I remember when my first child was born, I was quickly realized that other, often well-meaning parents can express strong opinions based on the big issues. Whoa… This caught me off guard a bit. It took me a while to realize that I had a choice in those types of situations. When I finally realized that, I felt like I could breathe again and enjoy being a parent.
The fact of the matter is, we can choose to perceive these types of comments as judgmental, mini aggressions. (This choice can be emotionally draining for sure!)
Or, we can CHOOSE to take away the information that I can use and leave the rest.
It is our CHOICE. It is nice to have a choice, right?
I think we have all experienced it at one time or another–The dreaded “No, you should _____________ instead. You’re doing it wrong.”
Sometimes, words from others can sometimes sound judgmental and sting, leaving us feeling paralyzed, inadequate, and unable to function at our personal best.
Issues such as:
… can keep parents up at night, wondering “Am I doing the right thing?”.
It can feel OVERWHELMING!
For the most part, people mean well… giving their words of advice that they believe to be helpful can be an act of kindness for sure. Many times their advice is just what we need. But, sometimes it isn’t.
Sometimes, advice from others can leave us feeling torn and confused. Especially, when it isn’t aligned with OUR VALUES, STYLE, and DESIRES for our families.
The key to gaining helpful parent knowledge in these situations is to take what information applies and leave the rest.
I’m a huge fan of gathering as much information as possible. Making informed decisions is a biggie for me. I continuously gather information from books, blogs, podcast, conferences, and more… As these sources can be just what I need.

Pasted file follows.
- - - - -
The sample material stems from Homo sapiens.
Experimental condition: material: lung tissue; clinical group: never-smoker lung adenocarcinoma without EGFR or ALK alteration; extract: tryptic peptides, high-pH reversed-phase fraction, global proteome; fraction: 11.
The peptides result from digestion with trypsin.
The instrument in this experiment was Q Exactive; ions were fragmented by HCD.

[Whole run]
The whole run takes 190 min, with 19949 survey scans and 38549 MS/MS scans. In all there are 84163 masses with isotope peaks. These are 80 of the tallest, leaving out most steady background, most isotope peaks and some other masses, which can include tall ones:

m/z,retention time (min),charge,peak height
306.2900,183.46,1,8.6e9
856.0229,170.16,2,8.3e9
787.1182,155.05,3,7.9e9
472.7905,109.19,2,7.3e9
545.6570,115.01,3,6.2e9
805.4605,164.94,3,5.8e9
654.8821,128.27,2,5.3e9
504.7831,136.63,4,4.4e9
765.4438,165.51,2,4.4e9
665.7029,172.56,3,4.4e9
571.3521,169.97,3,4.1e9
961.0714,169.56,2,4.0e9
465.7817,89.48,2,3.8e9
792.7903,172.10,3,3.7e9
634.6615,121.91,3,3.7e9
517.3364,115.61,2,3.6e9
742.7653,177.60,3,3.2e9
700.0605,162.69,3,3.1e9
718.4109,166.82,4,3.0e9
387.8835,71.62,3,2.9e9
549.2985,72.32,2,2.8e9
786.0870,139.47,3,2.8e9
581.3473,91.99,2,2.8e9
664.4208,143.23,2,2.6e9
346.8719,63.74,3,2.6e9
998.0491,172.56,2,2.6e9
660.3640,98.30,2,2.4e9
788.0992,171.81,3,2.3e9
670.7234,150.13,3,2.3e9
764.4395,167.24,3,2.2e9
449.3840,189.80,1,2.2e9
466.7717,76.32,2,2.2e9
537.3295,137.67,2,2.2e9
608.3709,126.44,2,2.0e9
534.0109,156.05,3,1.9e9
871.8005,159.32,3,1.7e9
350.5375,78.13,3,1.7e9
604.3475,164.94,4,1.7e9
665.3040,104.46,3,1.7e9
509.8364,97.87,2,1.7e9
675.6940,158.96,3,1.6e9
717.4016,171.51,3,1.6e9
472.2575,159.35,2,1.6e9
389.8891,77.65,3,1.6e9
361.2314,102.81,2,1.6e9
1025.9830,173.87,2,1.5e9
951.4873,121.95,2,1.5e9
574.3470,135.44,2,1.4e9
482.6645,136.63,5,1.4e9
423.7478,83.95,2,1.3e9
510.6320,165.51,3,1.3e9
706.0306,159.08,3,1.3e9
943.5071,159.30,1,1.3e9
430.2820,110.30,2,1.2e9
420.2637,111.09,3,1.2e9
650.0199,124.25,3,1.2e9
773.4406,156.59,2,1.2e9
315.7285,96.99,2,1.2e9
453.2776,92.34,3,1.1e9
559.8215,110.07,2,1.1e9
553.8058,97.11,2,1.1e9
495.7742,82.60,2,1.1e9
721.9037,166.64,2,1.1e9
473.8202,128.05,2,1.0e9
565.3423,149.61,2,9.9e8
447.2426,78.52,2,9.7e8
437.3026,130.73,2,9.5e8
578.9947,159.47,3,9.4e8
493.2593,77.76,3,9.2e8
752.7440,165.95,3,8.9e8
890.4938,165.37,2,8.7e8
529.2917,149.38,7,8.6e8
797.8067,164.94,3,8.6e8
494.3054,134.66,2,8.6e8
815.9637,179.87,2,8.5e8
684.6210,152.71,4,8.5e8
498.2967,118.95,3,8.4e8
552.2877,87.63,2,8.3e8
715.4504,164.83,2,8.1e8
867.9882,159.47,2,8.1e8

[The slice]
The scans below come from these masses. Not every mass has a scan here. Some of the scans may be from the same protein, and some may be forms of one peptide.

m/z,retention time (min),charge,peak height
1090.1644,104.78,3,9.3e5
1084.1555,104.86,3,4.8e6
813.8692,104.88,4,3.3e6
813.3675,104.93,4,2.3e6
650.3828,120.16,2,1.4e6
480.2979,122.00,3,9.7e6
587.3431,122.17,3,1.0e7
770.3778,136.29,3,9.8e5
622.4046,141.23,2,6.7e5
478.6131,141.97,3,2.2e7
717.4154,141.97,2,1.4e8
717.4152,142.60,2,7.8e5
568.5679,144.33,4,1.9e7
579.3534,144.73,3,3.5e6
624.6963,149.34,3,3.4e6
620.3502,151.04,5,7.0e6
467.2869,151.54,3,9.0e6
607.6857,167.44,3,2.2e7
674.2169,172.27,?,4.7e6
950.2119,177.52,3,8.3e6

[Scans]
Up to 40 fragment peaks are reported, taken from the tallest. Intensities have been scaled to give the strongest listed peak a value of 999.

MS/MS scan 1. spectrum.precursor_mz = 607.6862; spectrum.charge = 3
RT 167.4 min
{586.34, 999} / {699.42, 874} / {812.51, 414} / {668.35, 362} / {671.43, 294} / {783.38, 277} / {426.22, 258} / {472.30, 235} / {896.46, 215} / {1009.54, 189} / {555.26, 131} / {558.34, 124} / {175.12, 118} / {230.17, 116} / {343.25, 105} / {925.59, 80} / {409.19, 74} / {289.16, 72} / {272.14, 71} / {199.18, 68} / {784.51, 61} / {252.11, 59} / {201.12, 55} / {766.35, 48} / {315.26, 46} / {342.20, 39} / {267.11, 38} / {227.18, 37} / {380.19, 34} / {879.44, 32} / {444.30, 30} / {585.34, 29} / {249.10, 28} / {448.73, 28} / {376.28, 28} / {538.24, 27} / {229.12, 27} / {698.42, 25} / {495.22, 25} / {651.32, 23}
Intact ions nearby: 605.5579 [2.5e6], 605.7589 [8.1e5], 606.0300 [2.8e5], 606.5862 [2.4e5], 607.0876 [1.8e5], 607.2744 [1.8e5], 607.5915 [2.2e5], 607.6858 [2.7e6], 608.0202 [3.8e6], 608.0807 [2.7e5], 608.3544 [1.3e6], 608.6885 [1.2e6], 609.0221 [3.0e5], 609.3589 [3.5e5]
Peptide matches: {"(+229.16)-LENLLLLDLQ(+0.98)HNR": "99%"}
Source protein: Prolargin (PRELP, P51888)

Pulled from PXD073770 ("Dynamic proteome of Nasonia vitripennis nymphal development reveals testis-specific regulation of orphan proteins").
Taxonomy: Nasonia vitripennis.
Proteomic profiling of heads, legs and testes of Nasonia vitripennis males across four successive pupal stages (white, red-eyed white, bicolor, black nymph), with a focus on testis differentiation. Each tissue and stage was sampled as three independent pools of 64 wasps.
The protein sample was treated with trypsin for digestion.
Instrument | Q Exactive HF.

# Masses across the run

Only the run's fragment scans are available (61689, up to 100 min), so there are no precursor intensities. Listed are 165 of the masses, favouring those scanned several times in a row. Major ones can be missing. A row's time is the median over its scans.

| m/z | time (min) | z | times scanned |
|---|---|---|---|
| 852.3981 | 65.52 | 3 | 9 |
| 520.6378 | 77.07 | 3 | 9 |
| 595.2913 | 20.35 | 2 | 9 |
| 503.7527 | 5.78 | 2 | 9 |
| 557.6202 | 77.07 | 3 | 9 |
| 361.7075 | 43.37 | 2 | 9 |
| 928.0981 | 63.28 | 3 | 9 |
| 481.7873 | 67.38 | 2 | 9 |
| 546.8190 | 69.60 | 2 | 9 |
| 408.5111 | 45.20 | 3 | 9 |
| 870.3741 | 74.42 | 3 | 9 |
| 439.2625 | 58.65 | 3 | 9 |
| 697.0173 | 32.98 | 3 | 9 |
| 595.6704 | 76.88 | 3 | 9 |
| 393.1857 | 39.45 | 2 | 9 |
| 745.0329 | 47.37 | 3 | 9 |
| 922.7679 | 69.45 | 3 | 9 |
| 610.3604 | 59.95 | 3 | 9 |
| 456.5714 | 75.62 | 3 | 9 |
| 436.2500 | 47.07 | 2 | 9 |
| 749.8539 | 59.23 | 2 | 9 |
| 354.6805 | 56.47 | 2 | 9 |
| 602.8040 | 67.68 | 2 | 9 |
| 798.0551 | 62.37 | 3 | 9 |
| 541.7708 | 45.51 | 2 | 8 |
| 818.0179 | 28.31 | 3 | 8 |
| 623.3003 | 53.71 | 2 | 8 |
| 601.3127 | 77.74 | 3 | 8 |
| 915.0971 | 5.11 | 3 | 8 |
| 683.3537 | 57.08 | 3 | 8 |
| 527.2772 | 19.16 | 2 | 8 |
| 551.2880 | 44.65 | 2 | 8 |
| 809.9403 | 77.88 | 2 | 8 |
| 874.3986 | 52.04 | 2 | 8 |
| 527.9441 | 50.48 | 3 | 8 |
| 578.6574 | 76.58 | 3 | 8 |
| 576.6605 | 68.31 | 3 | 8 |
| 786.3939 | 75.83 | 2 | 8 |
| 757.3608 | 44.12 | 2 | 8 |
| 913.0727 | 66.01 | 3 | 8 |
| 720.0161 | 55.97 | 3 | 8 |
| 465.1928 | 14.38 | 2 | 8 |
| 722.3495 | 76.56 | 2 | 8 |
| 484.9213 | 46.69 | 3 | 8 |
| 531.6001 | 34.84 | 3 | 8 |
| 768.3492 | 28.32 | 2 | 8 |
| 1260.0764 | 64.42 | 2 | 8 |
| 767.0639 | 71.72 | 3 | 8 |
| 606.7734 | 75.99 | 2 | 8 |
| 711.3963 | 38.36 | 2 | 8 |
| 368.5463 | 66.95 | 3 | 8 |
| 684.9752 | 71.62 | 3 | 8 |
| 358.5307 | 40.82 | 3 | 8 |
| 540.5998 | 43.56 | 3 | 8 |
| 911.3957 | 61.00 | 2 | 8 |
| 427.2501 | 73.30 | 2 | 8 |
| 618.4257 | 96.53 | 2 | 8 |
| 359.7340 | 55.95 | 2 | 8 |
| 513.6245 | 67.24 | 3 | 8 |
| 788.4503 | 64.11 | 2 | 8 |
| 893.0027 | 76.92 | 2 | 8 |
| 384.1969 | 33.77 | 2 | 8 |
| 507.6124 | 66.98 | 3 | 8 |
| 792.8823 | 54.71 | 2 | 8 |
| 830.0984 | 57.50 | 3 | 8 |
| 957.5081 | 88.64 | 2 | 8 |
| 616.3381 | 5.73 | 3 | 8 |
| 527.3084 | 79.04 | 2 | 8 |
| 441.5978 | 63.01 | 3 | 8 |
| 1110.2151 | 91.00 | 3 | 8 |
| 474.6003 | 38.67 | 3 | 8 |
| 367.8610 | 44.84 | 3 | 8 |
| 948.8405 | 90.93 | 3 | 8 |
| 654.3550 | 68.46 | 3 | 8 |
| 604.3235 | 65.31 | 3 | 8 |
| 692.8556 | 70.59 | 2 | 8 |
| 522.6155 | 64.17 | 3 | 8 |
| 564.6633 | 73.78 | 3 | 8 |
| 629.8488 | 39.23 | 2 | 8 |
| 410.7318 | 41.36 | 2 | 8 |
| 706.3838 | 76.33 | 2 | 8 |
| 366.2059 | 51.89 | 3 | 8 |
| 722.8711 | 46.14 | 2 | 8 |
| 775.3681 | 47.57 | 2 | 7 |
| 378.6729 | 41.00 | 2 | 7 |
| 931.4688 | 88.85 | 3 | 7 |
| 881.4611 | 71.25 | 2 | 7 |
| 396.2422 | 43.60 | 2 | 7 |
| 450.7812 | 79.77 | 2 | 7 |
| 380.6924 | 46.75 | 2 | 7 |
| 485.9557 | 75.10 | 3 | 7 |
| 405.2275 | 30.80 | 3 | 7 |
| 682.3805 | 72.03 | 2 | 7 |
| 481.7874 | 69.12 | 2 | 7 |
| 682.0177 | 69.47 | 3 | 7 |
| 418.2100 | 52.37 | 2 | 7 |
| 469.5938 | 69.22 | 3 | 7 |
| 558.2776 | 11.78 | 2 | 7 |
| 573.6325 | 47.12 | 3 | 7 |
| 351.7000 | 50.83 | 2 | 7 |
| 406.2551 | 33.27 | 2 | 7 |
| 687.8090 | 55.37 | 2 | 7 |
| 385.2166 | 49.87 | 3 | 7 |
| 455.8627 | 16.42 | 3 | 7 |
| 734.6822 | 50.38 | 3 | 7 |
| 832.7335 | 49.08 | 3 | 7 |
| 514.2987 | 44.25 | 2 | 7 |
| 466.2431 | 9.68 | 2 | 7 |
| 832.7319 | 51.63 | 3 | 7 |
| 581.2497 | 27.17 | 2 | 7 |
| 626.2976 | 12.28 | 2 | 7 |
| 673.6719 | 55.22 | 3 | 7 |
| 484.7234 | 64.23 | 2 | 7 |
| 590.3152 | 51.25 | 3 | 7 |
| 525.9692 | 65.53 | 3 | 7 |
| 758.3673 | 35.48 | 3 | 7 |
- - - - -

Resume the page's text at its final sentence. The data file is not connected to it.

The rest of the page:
I take what I need and leave the rest.
To be clear, I certainly have my ideas on what works and what doesn’t for MY family. Who doesn’t, right? I am super aware though that they are just that… MY ideas.
In my work as a Registered Play Therapist, Educator, and a Parent Coach, I have learned the immense value of truly listening to parents for the purpose of accurately identifying what is working and what is not, as well as accurately identifying what is at the root of the concerns. This approach enables me to provide information that they can wrap around THEIR VALUES, and build on from then on.
Information is SO valuable. In my personal and professional life, I steer clear of the “You shoulds…” every chance that I get.
Recently, I heard the saying “Don’t Should’ve on Yourself!”. It made me chuckle and raise my eyebrow, as it is such a valuable reminder of how “should’s” can certainly be the thief of our parenting joy.
It is important to know, that a “one size fits all” parenting style simply does not exist.
It’s like trying to FIT INTO SOMEONE ELSE’S SKINNY JEANS! Sometimes they just don’t fit… With enough effort, we may be able to get them on and button them up, but sometimes they just don’t fit. And, they can leave us feeling uncomfortable, leaving us unable to relax and enjoy life…enough said!
What works for me, may not work for you… and, what works for you may not work for your best friend’s cousin…
“Intentionality” is the vital. Plain and simple.
Being clear on YOUR:
…is absolutely essential.
A lack of clarity in these areas can leave you feeling exhausted…like you are running around in circles, expending your precious energy on what OTHERS think you should do, and sometimes swimming in a tumultuous river of PARENT GUILT.
Subscribe to “Parenting in the Rain” podcast on iTunes, if you haven’t already. Also, join us in our FB Community at https://www.facebook.com/groups/parentingintherain/
We are on this journey together.
In the meantime, breathe easy, give yourself permission to be human – to be imperfect, and love with your whole heart. And remember, squeezing into someone else’s skinny jeans isn’t always the best idea. =)